Do you want to retire early? Whether you have dreams of volunteering, lazing on a beach or enjoying your retirement overseas, getting there can seem tricky. With increasing costs for things like healthcare, housing, child care and transportation, it can seem like an impossible dream.
But it doesn’t have to be. ‘Punching out’ early; and permanently, doesn’t have to be a pipe dream. It’s not only possible, but realistic for those who take the right steps.
There’s a catch though: you’ll have to work extra hard to get there. But if you’re up for the challenge; then read on.
Start saving for early retirement now
Gretchen Hollstein, a Senior Investment Advisor at San Francisco Bay Area-based Litman Gregory, says: “not starting early” is one of the biggest mistakes people make when it comes to saving for retirement.
“If you start saving £10,000 a year when you’re 25, which is £833 a month, you could have 300,000 in the bank by the time you reach 55. This may be enough to call it a day on working for a living.”
Jason Sherr, Senior Vice President and Investment Officer at Wells Fargo Advisors, says:
“Most people do not have a plan. Get something in place even if it is really basic, the plan helps to get you motivated and you know what you are working towards.”
Plan as far into the future as possible
With life expectancies now at 87 for women and 84 for men in the UK, more people will be living well past the age they thought they needed to plan for.
That also makes it important that people both plan ahead, and view themselves as the protector of their future self. Planning isn’t a one-and-done exercise though, as life tends to throw curveballs every now and then.
Go through various scenarios to see how your plan fares, and no matter if things go well, poorly, or anything in-between, then you’ll be able to prepare for each eventuality in advance. What obstacles could pop-up and hold you back?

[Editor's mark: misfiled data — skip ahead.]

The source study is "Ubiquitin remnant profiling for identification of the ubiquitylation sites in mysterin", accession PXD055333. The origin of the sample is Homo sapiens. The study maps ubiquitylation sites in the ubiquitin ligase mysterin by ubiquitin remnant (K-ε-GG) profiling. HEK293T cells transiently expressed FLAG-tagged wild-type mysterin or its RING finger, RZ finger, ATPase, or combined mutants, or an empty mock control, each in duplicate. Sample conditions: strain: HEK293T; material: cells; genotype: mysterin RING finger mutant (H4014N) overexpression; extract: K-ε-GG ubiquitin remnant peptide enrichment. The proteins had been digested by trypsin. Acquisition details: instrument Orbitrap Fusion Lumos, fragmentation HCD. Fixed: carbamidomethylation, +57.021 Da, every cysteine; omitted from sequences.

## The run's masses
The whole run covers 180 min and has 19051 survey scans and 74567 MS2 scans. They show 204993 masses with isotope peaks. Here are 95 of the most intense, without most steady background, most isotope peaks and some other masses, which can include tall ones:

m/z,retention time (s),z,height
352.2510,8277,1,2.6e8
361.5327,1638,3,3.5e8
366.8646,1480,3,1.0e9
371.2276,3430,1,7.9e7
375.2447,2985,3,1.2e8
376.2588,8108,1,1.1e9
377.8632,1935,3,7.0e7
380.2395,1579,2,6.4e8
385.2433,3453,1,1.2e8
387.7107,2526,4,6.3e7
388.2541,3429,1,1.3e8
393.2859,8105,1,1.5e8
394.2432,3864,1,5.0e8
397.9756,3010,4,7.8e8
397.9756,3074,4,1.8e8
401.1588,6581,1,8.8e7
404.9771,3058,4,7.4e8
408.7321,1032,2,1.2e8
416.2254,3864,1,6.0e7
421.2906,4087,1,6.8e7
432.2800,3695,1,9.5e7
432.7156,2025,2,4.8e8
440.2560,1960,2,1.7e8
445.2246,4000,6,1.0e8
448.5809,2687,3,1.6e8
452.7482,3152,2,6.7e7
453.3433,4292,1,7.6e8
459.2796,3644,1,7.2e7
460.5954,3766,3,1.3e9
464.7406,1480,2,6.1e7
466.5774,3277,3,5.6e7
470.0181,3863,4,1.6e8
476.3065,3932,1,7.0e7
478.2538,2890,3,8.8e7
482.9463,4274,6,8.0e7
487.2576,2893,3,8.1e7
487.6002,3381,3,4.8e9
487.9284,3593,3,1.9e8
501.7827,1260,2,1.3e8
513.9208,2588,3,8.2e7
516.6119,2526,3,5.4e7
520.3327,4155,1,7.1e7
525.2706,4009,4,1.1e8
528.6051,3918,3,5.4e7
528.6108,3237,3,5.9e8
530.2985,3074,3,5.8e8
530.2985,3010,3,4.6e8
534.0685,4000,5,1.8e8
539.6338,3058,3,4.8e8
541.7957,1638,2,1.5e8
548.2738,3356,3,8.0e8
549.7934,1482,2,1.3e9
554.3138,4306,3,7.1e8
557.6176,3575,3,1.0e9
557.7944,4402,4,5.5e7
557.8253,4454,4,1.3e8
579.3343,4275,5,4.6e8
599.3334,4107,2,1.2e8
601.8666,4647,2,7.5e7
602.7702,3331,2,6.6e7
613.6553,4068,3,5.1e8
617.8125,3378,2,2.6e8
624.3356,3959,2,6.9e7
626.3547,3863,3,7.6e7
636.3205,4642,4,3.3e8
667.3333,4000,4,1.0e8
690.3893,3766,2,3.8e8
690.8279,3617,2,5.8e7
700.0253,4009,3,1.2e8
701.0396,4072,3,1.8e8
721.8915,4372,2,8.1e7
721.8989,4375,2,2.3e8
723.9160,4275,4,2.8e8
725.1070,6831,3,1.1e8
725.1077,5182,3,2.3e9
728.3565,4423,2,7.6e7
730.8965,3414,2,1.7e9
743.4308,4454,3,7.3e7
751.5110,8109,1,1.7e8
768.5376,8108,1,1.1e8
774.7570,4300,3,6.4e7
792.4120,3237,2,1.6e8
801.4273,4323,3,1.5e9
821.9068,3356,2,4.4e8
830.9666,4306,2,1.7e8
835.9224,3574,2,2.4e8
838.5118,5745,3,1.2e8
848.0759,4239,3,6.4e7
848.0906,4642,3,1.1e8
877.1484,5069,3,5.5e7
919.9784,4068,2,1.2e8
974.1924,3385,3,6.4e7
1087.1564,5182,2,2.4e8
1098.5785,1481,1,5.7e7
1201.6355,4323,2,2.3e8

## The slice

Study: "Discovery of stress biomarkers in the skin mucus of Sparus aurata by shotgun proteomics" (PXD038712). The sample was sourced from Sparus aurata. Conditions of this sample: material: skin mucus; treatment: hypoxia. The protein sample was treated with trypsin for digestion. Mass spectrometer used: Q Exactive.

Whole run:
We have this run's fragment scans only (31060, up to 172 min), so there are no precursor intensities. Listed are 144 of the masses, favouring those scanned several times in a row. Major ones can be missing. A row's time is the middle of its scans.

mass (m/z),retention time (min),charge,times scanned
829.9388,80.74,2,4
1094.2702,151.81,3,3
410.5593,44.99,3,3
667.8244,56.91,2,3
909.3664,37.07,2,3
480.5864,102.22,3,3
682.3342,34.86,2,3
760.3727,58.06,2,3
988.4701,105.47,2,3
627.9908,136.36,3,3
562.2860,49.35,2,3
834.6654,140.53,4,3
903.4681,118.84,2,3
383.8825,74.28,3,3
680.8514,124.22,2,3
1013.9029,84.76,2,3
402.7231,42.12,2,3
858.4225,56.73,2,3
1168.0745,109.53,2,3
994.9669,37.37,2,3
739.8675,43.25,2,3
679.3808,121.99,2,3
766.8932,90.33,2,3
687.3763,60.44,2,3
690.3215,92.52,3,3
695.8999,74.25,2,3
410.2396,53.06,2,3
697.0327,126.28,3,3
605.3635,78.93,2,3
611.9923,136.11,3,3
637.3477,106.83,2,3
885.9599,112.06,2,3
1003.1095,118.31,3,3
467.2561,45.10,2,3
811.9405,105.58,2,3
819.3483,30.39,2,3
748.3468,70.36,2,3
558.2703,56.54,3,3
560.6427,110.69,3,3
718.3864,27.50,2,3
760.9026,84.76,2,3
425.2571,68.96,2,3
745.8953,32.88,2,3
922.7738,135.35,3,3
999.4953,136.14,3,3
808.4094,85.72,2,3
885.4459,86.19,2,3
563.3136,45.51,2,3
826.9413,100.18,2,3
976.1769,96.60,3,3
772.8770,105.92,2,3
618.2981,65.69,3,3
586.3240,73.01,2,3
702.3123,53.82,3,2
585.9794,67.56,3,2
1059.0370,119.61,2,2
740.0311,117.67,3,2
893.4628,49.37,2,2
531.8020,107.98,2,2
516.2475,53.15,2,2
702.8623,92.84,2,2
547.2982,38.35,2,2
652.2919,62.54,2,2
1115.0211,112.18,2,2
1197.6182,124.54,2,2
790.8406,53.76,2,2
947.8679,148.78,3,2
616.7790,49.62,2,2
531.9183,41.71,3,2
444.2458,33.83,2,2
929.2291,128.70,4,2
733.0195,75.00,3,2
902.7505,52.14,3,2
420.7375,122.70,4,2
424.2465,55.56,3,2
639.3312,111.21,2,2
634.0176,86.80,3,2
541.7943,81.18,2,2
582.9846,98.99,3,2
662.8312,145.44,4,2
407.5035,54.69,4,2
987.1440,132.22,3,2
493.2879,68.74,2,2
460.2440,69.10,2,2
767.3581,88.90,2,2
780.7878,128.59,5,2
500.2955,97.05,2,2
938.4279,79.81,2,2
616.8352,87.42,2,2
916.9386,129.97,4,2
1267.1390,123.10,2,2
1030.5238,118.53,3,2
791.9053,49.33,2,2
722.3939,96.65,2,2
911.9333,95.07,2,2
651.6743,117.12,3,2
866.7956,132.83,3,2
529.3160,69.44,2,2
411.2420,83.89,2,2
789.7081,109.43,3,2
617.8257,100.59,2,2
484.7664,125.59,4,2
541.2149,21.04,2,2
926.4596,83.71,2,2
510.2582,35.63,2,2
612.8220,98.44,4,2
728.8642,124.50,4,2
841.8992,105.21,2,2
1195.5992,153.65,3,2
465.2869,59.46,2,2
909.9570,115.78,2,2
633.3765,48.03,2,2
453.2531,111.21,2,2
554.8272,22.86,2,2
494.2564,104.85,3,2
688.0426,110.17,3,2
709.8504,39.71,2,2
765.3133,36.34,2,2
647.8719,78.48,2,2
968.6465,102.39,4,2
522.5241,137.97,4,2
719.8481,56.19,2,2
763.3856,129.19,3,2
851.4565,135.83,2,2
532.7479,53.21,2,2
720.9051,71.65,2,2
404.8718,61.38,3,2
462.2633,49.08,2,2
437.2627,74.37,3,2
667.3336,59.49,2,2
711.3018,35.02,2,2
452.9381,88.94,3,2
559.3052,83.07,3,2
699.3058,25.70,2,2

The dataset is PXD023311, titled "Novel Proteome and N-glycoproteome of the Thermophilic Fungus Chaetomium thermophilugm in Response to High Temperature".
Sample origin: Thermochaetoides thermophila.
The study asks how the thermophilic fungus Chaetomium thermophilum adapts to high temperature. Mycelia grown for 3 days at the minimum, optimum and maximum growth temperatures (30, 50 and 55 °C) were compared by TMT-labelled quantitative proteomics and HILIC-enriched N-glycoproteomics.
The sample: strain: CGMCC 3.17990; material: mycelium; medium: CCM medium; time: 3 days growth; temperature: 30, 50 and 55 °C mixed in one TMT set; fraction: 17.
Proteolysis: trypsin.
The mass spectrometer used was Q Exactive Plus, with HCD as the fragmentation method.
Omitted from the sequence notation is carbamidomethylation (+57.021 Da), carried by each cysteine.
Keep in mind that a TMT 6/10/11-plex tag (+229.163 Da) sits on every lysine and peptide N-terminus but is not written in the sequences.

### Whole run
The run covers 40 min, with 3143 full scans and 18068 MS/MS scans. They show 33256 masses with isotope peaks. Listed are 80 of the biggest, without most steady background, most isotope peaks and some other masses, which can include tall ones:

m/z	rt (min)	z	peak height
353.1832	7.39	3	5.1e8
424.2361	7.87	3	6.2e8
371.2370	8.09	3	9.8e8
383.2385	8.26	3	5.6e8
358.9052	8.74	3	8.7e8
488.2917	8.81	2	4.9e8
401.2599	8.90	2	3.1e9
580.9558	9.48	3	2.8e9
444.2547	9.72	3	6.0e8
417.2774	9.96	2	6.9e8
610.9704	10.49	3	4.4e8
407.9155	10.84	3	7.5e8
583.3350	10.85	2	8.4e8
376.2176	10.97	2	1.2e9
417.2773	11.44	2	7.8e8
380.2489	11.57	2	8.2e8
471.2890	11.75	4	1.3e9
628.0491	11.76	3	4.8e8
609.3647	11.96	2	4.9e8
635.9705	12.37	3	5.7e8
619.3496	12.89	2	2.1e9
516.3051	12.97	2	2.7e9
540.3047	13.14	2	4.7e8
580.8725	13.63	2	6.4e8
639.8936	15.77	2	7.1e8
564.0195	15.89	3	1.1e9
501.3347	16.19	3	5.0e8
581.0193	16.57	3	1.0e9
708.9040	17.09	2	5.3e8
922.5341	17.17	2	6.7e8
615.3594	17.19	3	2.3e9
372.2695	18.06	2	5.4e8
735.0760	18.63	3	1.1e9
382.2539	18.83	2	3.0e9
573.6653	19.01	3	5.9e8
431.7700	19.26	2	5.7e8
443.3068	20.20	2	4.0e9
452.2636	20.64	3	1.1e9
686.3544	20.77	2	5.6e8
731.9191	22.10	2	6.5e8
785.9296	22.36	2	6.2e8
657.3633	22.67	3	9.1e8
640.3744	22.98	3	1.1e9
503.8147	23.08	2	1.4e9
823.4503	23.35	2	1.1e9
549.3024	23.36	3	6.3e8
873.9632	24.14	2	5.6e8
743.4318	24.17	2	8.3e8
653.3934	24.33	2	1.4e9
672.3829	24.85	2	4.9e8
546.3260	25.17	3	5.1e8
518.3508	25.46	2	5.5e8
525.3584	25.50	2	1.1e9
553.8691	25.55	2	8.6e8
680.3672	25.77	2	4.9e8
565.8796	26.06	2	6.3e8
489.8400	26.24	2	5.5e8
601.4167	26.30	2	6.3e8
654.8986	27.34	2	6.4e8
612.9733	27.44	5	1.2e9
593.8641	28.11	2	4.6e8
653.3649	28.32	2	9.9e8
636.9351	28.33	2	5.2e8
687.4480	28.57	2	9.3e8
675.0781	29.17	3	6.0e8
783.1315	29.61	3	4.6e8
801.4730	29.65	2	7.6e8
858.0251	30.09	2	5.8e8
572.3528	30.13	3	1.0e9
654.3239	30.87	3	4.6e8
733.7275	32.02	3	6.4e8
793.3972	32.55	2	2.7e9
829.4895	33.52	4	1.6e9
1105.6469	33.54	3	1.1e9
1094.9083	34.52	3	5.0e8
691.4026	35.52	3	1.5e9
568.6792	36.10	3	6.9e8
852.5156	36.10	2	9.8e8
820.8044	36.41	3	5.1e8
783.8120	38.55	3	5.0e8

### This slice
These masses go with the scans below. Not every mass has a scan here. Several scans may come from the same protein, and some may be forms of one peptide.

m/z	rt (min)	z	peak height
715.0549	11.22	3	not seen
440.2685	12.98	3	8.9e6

You should start with 2020 and look at what this year has in store for you. Does it include a holiday? Buying a new car? Moving home? If so, try to make a month-by-month plan in order to save money where you can.
Businesses plan their strategies for the year ahead in January. They do so to prepare, allowing them to grow and expand instead of stutter and fail. It should be no different for you, so plan and start saving.
enter retirement without debt
Maintaining outstanding debt balances, whether for loans or credit cards, makes your overall expense load higher.
If your debt is tied to the prime rate or some other floating rate, your interest rates could rise at the worst possible time, like just when you’re facing a large unexpected expense, loss of income or some other financial shock.
So pay off debt as quickly as you can. Then use the cash flow you free up to add to your retirement savings instead
For help and advice on how to reduce your debt, read any of the dedicated articles linked below.
How to realistically get out of a black hole of debt
4 tips on avoiding credit card debt
Successful investing requires time, commitment and most important, a diversified portfolio. People face the most struggles with selecting investments and then re-balancing them as the market moves.
Property is usually a safe bet but requires a lot of capital. If you don’t have the capital to invest, check out some of the best articles on MoneyMagpie for investing linked below.
Theresa May memorabilia as an investment
Try to save money every day
A good habit to pick up is to try and save a little bit of money every single day.
That may sound challenging but it is actually an incredibly good way to save up for an early retirement.
Whether you save a pound by leaving that packet of Doritos on the shelf. Or turning the heating down by a few degrees, it all adds up in the end.
If you can get into the habit of saving a few pounds every day, you can save a fortune by the time it comes to a retirement. Hopefully you’ll then be able to do it earlier than you imagined.
Advice is good but if you have a family to feed, saving may not be an option.
I should have been retiring next year, but now I have to be 67 to retire, and I guess by then it may be 70 or whatever the government decides. Forget a government-provided pension. I have no reason to retire which is good because I have no pension to expect either. I started a pension years ago, but then my income dropped so low that I could not pay into it, it is worth nothing of any significance. That is what they forget to tell you – when life goes belly up that private pension is unaffordable.
Good advice, I definitely want to be able to retire as early as possible.